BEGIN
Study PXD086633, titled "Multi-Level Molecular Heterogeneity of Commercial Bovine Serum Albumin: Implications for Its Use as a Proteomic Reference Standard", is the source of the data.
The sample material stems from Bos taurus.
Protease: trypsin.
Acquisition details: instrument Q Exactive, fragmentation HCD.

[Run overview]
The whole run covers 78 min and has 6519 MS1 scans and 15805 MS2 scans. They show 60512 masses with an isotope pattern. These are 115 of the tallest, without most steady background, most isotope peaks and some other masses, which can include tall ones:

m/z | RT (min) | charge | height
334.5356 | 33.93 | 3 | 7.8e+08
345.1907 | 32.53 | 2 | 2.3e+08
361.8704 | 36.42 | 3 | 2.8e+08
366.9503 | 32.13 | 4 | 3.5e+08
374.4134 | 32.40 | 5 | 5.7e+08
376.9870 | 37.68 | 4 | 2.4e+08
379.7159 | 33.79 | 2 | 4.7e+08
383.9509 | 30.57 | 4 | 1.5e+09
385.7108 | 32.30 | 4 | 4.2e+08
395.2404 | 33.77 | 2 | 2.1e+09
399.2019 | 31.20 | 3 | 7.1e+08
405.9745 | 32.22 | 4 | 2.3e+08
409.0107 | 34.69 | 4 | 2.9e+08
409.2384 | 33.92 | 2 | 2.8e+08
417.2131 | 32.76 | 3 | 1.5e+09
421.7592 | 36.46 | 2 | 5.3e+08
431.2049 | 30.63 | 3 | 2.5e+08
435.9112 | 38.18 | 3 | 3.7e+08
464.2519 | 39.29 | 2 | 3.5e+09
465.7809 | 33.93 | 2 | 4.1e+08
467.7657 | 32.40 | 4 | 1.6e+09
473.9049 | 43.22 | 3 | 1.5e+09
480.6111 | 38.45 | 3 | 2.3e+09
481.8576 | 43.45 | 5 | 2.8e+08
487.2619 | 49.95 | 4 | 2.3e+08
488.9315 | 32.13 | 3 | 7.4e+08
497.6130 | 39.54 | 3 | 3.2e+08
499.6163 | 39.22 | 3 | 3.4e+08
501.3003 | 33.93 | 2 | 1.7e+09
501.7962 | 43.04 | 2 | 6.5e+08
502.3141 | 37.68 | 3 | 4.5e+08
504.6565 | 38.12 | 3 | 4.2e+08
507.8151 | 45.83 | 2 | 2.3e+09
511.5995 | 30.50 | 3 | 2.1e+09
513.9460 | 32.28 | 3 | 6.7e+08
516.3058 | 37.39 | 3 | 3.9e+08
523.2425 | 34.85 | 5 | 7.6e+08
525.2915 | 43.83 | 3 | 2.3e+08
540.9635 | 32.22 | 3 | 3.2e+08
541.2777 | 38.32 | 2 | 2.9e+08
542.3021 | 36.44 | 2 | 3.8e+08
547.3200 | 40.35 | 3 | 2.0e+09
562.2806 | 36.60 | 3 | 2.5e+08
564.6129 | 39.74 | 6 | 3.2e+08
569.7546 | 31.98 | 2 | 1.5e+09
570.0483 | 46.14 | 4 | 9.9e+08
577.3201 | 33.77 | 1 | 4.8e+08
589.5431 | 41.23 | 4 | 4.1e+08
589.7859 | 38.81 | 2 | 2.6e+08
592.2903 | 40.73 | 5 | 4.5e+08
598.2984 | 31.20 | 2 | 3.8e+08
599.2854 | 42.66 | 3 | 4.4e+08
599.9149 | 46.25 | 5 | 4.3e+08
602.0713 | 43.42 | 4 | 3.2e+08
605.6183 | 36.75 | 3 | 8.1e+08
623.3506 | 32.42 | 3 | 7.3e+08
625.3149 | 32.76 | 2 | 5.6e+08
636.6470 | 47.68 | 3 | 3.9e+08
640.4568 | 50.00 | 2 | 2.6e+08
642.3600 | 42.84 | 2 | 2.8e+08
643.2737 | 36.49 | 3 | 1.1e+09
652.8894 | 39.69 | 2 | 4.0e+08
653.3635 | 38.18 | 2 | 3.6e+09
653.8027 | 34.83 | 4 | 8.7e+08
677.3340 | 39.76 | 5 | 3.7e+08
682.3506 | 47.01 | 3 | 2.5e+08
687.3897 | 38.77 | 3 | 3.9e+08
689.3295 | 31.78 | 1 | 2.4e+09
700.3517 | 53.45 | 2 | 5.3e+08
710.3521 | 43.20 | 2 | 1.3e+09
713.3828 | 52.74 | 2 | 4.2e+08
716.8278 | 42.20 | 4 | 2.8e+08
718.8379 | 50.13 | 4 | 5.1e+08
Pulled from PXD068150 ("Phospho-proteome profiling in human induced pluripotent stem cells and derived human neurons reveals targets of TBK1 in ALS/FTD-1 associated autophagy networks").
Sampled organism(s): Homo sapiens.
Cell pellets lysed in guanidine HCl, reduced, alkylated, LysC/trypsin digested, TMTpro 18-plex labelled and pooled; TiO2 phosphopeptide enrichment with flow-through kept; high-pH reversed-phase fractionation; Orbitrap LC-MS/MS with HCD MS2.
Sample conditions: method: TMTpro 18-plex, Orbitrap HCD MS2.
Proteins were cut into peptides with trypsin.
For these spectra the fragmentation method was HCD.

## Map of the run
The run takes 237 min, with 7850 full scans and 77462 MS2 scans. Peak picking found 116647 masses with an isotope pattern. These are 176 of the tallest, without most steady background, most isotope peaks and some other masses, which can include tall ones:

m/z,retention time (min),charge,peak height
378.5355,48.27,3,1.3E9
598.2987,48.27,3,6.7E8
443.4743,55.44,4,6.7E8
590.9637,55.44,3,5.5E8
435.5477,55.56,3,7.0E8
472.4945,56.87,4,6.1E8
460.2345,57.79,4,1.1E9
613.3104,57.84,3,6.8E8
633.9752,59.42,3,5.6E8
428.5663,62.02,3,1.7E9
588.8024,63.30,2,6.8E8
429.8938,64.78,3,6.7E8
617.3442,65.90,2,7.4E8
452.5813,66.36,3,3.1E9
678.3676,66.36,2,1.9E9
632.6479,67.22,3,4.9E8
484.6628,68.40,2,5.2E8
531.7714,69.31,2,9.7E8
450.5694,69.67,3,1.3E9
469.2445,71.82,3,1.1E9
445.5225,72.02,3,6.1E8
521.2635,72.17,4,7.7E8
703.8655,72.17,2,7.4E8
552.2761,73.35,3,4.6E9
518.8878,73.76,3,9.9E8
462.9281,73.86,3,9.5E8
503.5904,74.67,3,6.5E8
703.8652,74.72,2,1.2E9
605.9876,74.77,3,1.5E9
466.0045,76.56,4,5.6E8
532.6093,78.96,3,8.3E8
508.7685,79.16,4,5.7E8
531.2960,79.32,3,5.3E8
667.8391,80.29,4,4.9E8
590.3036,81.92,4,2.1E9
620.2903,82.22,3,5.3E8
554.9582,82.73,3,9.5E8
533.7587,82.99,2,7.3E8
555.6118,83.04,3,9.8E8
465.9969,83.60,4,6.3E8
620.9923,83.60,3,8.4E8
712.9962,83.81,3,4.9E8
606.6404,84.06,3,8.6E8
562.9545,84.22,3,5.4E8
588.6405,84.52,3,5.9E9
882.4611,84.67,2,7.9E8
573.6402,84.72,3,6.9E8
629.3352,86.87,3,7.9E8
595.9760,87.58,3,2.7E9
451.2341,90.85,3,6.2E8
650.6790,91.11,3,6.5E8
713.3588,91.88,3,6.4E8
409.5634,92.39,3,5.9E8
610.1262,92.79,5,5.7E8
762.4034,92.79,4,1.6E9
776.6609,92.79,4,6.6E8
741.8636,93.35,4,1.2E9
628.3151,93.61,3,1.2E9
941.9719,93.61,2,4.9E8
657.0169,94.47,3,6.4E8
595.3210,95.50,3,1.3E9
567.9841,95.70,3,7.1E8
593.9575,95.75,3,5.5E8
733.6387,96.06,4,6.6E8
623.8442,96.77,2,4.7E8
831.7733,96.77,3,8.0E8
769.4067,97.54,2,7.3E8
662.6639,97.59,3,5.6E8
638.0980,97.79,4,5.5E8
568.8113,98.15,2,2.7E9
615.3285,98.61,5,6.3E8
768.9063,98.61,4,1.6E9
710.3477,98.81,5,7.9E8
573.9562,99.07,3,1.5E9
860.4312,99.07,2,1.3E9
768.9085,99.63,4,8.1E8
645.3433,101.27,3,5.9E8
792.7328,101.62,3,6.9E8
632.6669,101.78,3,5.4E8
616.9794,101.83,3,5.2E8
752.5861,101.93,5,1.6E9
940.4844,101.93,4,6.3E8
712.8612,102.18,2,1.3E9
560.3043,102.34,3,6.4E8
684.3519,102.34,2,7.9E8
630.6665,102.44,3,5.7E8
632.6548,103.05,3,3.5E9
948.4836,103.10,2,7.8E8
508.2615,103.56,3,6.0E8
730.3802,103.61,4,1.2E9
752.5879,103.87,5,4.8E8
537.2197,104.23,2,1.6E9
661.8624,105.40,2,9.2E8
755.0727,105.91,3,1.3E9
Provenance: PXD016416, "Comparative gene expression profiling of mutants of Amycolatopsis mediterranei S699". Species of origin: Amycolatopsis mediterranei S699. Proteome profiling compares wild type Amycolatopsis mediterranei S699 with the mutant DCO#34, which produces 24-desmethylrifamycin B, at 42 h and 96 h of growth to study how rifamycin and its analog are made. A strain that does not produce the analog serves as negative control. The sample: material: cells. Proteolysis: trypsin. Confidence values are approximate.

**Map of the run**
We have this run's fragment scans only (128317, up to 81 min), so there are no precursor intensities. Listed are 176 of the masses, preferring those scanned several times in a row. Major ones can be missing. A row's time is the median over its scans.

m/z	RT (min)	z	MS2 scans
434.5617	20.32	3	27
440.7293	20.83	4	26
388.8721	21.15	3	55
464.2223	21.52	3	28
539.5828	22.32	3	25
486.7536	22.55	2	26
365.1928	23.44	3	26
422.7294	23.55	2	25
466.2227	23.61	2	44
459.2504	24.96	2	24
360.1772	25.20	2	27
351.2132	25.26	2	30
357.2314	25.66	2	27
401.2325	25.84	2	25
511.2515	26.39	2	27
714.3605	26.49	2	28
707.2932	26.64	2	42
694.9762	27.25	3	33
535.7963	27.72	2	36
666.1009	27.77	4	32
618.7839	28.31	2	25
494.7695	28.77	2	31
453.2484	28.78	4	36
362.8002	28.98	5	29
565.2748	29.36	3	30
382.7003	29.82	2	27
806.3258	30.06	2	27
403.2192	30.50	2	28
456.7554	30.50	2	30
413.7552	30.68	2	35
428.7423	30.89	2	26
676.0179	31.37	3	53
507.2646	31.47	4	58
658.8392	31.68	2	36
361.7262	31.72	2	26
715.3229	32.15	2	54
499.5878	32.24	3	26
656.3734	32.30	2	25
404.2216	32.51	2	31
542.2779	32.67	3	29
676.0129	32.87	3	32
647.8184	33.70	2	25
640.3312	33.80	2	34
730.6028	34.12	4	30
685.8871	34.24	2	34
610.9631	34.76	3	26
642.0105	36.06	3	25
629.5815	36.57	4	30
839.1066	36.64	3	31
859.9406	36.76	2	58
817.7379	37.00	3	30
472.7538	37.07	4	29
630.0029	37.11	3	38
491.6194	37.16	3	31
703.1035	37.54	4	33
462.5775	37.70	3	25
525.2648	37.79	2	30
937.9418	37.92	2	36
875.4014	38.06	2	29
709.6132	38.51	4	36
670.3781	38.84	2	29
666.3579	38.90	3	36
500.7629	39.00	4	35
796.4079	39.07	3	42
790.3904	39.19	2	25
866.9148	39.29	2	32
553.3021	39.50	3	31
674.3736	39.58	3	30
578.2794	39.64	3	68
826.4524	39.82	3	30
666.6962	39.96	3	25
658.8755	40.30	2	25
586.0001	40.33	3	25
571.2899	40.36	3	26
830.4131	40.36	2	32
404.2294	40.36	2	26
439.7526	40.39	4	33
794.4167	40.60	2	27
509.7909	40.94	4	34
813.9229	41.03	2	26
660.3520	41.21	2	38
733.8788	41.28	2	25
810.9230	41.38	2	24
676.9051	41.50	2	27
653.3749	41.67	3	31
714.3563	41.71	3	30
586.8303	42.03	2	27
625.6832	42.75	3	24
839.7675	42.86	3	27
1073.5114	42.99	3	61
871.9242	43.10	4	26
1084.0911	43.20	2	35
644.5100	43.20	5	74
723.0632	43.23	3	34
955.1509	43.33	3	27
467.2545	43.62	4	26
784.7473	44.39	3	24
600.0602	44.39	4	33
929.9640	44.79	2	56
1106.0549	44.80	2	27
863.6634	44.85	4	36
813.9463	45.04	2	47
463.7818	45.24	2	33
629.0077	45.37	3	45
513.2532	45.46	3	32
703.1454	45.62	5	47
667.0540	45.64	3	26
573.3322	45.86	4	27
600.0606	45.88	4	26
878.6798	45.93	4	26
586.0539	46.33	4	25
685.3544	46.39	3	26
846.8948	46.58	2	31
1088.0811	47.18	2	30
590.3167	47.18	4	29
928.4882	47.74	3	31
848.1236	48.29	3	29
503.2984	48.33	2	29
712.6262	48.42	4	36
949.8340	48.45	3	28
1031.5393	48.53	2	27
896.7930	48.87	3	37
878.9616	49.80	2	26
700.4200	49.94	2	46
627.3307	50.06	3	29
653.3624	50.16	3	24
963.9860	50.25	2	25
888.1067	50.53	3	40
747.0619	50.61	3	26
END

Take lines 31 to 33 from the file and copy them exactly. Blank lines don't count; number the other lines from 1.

481.8576 | 43.45 | 5 | 2.8e+08
487.2619 | 49.95 | 4 | 2.3e+08
488.9315 | 32.13 | 3 | 7.4e+08